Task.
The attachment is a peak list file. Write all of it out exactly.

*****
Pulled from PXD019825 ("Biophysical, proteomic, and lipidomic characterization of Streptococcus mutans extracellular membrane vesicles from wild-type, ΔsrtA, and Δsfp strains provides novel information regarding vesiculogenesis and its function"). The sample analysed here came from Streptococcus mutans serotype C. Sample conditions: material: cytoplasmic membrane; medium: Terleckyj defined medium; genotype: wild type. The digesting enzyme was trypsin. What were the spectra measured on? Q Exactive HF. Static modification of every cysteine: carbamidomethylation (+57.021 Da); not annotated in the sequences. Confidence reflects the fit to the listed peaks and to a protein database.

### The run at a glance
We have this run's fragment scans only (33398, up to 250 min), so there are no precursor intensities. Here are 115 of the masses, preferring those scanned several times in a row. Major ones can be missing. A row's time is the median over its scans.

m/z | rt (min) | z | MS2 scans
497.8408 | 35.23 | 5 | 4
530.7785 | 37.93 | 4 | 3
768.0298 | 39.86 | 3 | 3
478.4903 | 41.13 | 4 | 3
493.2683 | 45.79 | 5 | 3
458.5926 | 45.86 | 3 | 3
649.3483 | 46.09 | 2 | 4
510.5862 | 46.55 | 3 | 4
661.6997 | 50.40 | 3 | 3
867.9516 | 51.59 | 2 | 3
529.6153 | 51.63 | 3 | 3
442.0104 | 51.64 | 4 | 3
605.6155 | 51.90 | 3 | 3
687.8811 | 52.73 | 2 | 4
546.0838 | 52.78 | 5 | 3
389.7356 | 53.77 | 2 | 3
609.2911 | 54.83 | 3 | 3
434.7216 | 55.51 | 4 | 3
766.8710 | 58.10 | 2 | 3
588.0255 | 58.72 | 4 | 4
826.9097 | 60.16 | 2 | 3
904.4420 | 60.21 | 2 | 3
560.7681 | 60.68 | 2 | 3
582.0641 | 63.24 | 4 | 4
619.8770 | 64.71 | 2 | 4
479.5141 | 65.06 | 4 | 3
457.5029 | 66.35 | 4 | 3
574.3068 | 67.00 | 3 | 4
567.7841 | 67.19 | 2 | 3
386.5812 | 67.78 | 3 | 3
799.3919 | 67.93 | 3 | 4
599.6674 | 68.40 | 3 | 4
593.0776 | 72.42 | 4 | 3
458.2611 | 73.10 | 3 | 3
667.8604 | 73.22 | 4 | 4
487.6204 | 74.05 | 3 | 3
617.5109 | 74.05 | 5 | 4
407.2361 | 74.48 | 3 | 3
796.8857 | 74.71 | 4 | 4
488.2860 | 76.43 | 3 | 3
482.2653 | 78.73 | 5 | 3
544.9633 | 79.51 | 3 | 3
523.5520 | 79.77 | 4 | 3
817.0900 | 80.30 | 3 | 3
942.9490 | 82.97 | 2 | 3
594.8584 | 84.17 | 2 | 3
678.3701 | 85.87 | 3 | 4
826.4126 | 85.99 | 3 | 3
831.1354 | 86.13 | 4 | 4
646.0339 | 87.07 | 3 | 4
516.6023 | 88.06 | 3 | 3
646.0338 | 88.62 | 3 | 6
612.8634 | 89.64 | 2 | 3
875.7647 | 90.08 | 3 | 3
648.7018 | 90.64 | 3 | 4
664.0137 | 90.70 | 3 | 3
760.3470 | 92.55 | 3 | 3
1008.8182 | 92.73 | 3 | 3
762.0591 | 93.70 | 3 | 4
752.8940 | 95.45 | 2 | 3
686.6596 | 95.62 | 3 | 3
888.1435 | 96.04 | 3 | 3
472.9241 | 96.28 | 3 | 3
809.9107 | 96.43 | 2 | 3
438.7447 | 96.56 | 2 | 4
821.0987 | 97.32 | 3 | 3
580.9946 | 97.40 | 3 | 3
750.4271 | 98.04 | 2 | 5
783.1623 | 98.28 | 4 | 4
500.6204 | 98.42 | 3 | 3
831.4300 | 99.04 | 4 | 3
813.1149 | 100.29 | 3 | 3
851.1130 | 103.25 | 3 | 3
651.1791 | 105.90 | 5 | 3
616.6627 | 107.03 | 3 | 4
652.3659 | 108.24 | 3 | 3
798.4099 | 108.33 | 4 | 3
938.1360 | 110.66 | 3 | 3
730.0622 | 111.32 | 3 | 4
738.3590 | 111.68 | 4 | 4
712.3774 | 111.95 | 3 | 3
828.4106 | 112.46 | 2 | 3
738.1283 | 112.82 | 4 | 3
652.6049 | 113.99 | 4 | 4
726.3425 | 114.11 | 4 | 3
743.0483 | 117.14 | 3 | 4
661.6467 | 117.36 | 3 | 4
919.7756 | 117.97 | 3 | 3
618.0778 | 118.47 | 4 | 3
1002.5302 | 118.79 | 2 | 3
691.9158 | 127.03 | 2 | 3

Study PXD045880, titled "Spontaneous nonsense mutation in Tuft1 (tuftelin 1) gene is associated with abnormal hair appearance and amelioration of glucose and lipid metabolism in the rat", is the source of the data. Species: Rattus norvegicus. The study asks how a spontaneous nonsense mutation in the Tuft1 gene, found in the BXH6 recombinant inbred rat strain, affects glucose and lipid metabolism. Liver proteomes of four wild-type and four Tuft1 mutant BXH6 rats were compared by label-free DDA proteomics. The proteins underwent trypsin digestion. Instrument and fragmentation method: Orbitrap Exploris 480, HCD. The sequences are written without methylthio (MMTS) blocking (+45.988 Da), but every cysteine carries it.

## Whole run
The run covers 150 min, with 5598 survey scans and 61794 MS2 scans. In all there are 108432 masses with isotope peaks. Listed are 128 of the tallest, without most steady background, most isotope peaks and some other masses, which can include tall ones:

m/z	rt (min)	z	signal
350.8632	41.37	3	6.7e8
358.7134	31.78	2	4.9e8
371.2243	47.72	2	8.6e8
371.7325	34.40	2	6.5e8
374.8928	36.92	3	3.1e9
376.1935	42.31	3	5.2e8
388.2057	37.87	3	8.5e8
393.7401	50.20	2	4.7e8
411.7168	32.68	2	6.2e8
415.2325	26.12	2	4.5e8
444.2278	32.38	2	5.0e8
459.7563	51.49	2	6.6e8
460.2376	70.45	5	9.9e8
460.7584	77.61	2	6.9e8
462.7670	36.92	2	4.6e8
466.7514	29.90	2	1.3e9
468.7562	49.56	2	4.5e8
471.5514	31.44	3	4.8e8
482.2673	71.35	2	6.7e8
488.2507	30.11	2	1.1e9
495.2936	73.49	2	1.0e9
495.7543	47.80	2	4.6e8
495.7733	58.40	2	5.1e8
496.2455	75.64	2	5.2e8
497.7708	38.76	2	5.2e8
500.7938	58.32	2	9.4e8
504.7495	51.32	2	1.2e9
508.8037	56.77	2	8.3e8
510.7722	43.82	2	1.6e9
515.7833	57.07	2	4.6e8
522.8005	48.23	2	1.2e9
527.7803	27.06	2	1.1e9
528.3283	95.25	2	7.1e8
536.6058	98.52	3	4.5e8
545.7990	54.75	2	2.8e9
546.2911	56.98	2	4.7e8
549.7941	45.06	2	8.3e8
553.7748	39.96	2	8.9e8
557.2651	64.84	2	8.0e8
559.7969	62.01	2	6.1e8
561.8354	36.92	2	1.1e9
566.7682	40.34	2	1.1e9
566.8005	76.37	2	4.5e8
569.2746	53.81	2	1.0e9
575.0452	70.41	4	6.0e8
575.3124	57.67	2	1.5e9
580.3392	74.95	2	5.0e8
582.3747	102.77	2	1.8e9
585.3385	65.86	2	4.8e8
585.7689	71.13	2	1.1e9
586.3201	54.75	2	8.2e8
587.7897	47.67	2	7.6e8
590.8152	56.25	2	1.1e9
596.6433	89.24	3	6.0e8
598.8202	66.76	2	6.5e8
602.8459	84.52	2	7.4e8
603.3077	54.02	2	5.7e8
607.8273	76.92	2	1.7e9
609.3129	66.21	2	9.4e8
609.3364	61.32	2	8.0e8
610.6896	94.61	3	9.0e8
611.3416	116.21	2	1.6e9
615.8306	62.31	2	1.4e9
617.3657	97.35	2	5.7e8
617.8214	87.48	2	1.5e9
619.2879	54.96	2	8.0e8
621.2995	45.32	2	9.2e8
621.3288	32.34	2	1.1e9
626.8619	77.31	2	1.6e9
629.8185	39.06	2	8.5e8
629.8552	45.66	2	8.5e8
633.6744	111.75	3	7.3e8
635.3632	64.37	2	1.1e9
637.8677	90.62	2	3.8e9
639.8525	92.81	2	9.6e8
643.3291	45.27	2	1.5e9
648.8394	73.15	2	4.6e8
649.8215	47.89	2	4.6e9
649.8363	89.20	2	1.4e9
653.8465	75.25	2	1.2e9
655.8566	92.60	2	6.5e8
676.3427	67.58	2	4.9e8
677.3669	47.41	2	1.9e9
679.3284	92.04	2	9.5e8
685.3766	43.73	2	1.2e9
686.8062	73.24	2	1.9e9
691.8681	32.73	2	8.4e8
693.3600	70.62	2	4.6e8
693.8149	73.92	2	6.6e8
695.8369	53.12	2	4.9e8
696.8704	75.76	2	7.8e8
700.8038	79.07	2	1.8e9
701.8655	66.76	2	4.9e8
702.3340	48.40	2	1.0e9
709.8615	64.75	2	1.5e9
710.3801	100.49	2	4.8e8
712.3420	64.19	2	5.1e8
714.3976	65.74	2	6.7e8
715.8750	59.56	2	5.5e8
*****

Pulled from PXD019825 ("Biophysical, proteomic, and lipidomic characterization of Streptococcus mutans extracellular membrane vesicles from wild-type, ΔsrtA, and Δsfp strains provides novel information regarding vesiculogenesis and its function"). The sample analysed here came from Streptococcus mutans serotype C. Sample conditions: material: cytoplasmic membrane; medium: Terleckyj defined medium; genotype: wild type. The digesting enzyme was trypsin. What were the spectra measured on? Q Exactive HF. Static modification of every cysteine: carbamidomethylation (+57.021 Da); not annotated in the sequences. Confidence reflects the fit to the listed peaks and to a protein database.

### The run at a glance
We have this run's fragment scans only (33398, up to 250 min), so there are no precursor intensities. Here are 115 of the masses, preferring those scanned several times in a row. Major ones can be missing. A row's time is the median over its scans.

m/z | rt (min) | z | MS2 scans
497.8408 | 35.23 | 5 | 4
530.7785 | 37.93 | 4 | 3
768.0298 | 39.86 | 3 | 3
478.4903 | 41.13 | 4 | 3
493.2683 | 45.79 | 5 | 3
458.5926 | 45.86 | 3 | 3
649.3483 | 46.09 | 2 | 4
510.5862 | 46.55 | 3 | 4
661.6997 | 50.40 | 3 | 3
867.9516 | 51.59 | 2 | 3
529.6153 | 51.63 | 3 | 3
442.0104 | 51.64 | 4 | 3
605.6155 | 51.90 | 3 | 3
687.8811 | 52.73 | 2 | 4
546.0838 | 52.78 | 5 | 3
389.7356 | 53.77 | 2 | 3
609.2911 | 54.83 | 3 | 3
434.7216 | 55.51 | 4 | 3
766.8710 | 58.10 | 2 | 3
588.0255 | 58.72 | 4 | 4
826.9097 | 60.16 | 2 | 3
904.4420 | 60.21 | 2 | 3
560.7681 | 60.68 | 2 | 3
582.0641 | 63.24 | 4 | 4
619.8770 | 64.71 | 2 | 4
479.5141 | 65.06 | 4 | 3
457.5029 | 66.35 | 4 | 3
574.3068 | 67.00 | 3 | 4
567.7841 | 67.19 | 2 | 3
386.5812 | 67.78 | 3 | 3
799.3919 | 67.93 | 3 | 4
599.6674 | 68.40 | 3 | 4
593.0776 | 72.42 | 4 | 3
458.2611 | 73.10 | 3 | 3
667.8604 | 73.22 | 4 | 4
487.6204 | 74.05 | 3 | 3
617.5109 | 74.05 | 5 | 4
407.2361 | 74.48 | 3 | 3
796.8857 | 74.71 | 4 | 4
488.2860 | 76.43 | 3 | 3
482.2653 | 78.73 | 5 | 3
544.9633 | 79.51 | 3 | 3
523.5520 | 79.77 | 4 | 3
817.0900 | 80.30 | 3 | 3
942.9490 | 82.97 | 2 | 3
594.8584 | 84.17 | 2 | 3
678.3701 | 85.87 | 3 | 4
826.4126 | 85.99 | 3 | 3
831.1354 | 86.13 | 4 | 4
646.0339 | 87.07 | 3 | 4
516.6023 | 88.06 | 3 | 3
646.0338 | 88.62 | 3 | 6
612.8634 | 89.64 | 2 | 3
875.7647 | 90.08 | 3 | 3
648.7018 | 90.64 | 3 | 4
664.0137 | 90.70 | 3 | 3
760.3470 | 92.55 | 3 | 3
1008.8182 | 92.73 | 3 | 3
762.0591 | 93.70 | 3 | 4
752.8940 | 95.45 | 2 | 3
686.6596 | 95.62 | 3 | 3
888.1435 | 96.04 | 3 | 3
472.9241 | 96.28 | 3 | 3
809.9107 | 96.43 | 2 | 3
438.7447 | 96.56 | 2 | 4
821.0987 | 97.32 | 3 | 3
580.9946 | 97.40 | 3 | 3
750.4271 | 98.04 | 2 | 5
783.1623 | 98.28 | 4 | 4
500.6204 | 98.42 | 3 | 3
831.4300 | 99.04 | 4 | 3
813.1149 | 100.29 | 3 | 3
851.1130 | 103.25 | 3 | 3
651.1791 | 105.90 | 5 | 3
616.6627 | 107.03 | 3 | 4
652.3659 | 108.24 | 3 | 3
798.4099 | 108.33 | 4 | 3
938.1360 | 110.66 | 3 | 3
730.0622 | 111.32 | 3 | 4
738.3590 | 111.68 | 4 | 4
712.3774 | 111.95 | 3 | 3
828.4106 | 112.46 | 2 | 3
738.1283 | 112.82 | 4 | 3
652.6049 | 113.99 | 4 | 4
726.3425 | 114.11 | 4 | 3
743.0483 | 117.14 | 3 | 4
661.6467 | 117.36 | 3 | 4
919.7756 | 117.97 | 3 | 3
618.0778 | 118.47 | 4 | 3
1002.5302 | 118.79 | 2 | 3
691.9158 | 127.03 | 2 | 3

Study PXD045880, titled "Spontaneous nonsense mutation in Tuft1 (tuftelin 1) gene is associated with abnormal hair appearance and amelioration of glucose and lipid metabolism in the rat", is the source of the data. Species: Rattus norvegicus. The study asks how a spontaneous nonsense mutation in the Tuft1 gene, found in the BXH6 recombinant inbred rat strain, affects glucose and lipid metabolism. Liver proteomes of four wild-type and four Tuft1 mutant BXH6 rats were compared by label-free DDA proteomics. The proteins underwent trypsin digestion. Instrument and fragmentation method: Orbitrap Exploris 480, HCD. The sequences are written without methylthio (MMTS) blocking (+45.988 Da), but every cysteine carries it.

## Whole run
The run covers 150 min, with 5598 survey scans and 61794 MS2 scans. In all there are 108432 masses with isotope peaks. Listed are 128 of the tallest, without most steady background, most isotope peaks and some other masses, which can include tall ones:

m/z	rt (min)	z	signal
350.8632	41.37	3	6.7e8
358.7134	31.78	2	4.9e8
371.2243	47.72	2	8.6e8
371.7325	34.40	2	6.5e8
374.8928	36.92	3	3.1e9
376.1935	42.31	3	5.2e8
388.2057	37.87	3	8.5e8
393.7401	50.20	2	4.7e8
411.7168	32.68	2	6.2e8
415.2325	26.12	2	4.5e8
444.2278	32.38	2	5.0e8
459.7563	51.49	2	6.6e8
460.2376	70.45	5	9.9e8
460.7584	77.61	2	6.9e8
462.7670	36.92	2	4.6e8
466.7514	29.90	2	1.3e9
468.7562	49.56	2	4.5e8
471.5514	31.44	3	4.8e8
482.2673	71.35	2	6.7e8
488.2507	30.11	2	1.1e9
495.2936	73.49	2	1.0e9
495.7543	47.80	2	4.6e8
495.7733	58.40	2	5.1e8
496.2455	75.64	2	5.2e8
497.7708	38.76	2	5.2e8
500.7938	58.32	2	9.4e8
504.7495	51.32	2	1.2e9
508.8037	56.77	2	8.3e8
510.7722	43.82	2	1.6e9
515.7833	57.07	2	4.6e8
522.8005	48.23	2	1.2e9
527.7803	27.06	2	1.1e9
528.3283	95.25	2	7.1e8
536.6058	98.52	3	4.5e8
545.7990	54.75	2	2.8e9
546.2911	56.98	2	4.7e8
549.7941	45.06	2	8.3e8
553.7748	39.96	2	8.9e8
557.2651	64.84	2	8.0e8
559.7969	62.01	2	6.1e8
561.8354	36.92	2	1.1e9
566.7682	40.34	2	1.1e9
566.8005	76.37	2	4.5e8
569.2746	53.81	2	1.0e9
575.0452	70.41	4	6.0e8
575.3124	57.67	2	1.5e9
580.3392	74.95	2	5.0e8
582.3747	102.77	2	1.8e9
585.3385	65.86	2	4.8e8
585.7689	71.13	2	1.1e9
586.3201	54.75	2	8.2e8
587.7897	47.67	2	7.6e8
590.8152	56.25	2	1.1e9
596.6433	89.24	3	6.0e8
598.8202	66.76	2	6.5e8
602.8459	84.52	2	7.4e8
603.3077	54.02	2	5.7e8
607.8273	76.92	2	1.7e9
609.3129	66.21	2	9.4e8
609.3364	61.32	2	8.0e8
610.6896	94.61	3	9.0e8
611.3416	116.21	2	1.6e9
615.8306	62.31	2	1.4e9
617.3657	97.35	2	5.7e8
617.8214	87.48	2	1.5e9
619.2879	54.96	2	8.0e8
621.2995	45.32	2	9.2e8
621.3288	32.34	2	1.1e9
626.8619	77.31	2	1.6e9
629.8185	39.06	2	8.5e8
629.8552	45.66	2	8.5e8
633.6744	111.75	3	7.3e8
635.3632	64.37	2	1.1e9
637.8677	90.62	2	3.8e9
639.8525	92.81	2	9.6e8
643.3291	45.27	2	1.5e9
648.8394	73.15	2	4.6e8
649.8215	47.89	2	4.6e9
649.8363	89.20	2	1.4e9
653.8465	75.25	2	1.2e9
655.8566	92.60	2	6.5e8
676.3427	67.58	2	4.9e8
677.3669	47.41	2	1.9e9
679.3284	92.04	2	9.5e8
685.3766	43.73	2	1.2e9
686.8062	73.24	2	1.9e9
691.8681	32.73	2	8.4e8
693.3600	70.62	2	4.6e8
693.8149	73.92	2	6.6e8
695.8369	53.12	2	4.9e8
696.8704	75.76	2	7.8e8
700.8038	79.07	2	1.8e9
701.8655	66.76	2	4.9e8
702.3340	48.40	2	1.0e9
709.8615	64.75	2	1.5e9
710.3801	100.49	2	4.8e8
712.3420	64.19	2	5.1e8
714.3976	65.74	2	6.7e8
715.8750	59.56	2	5.5e8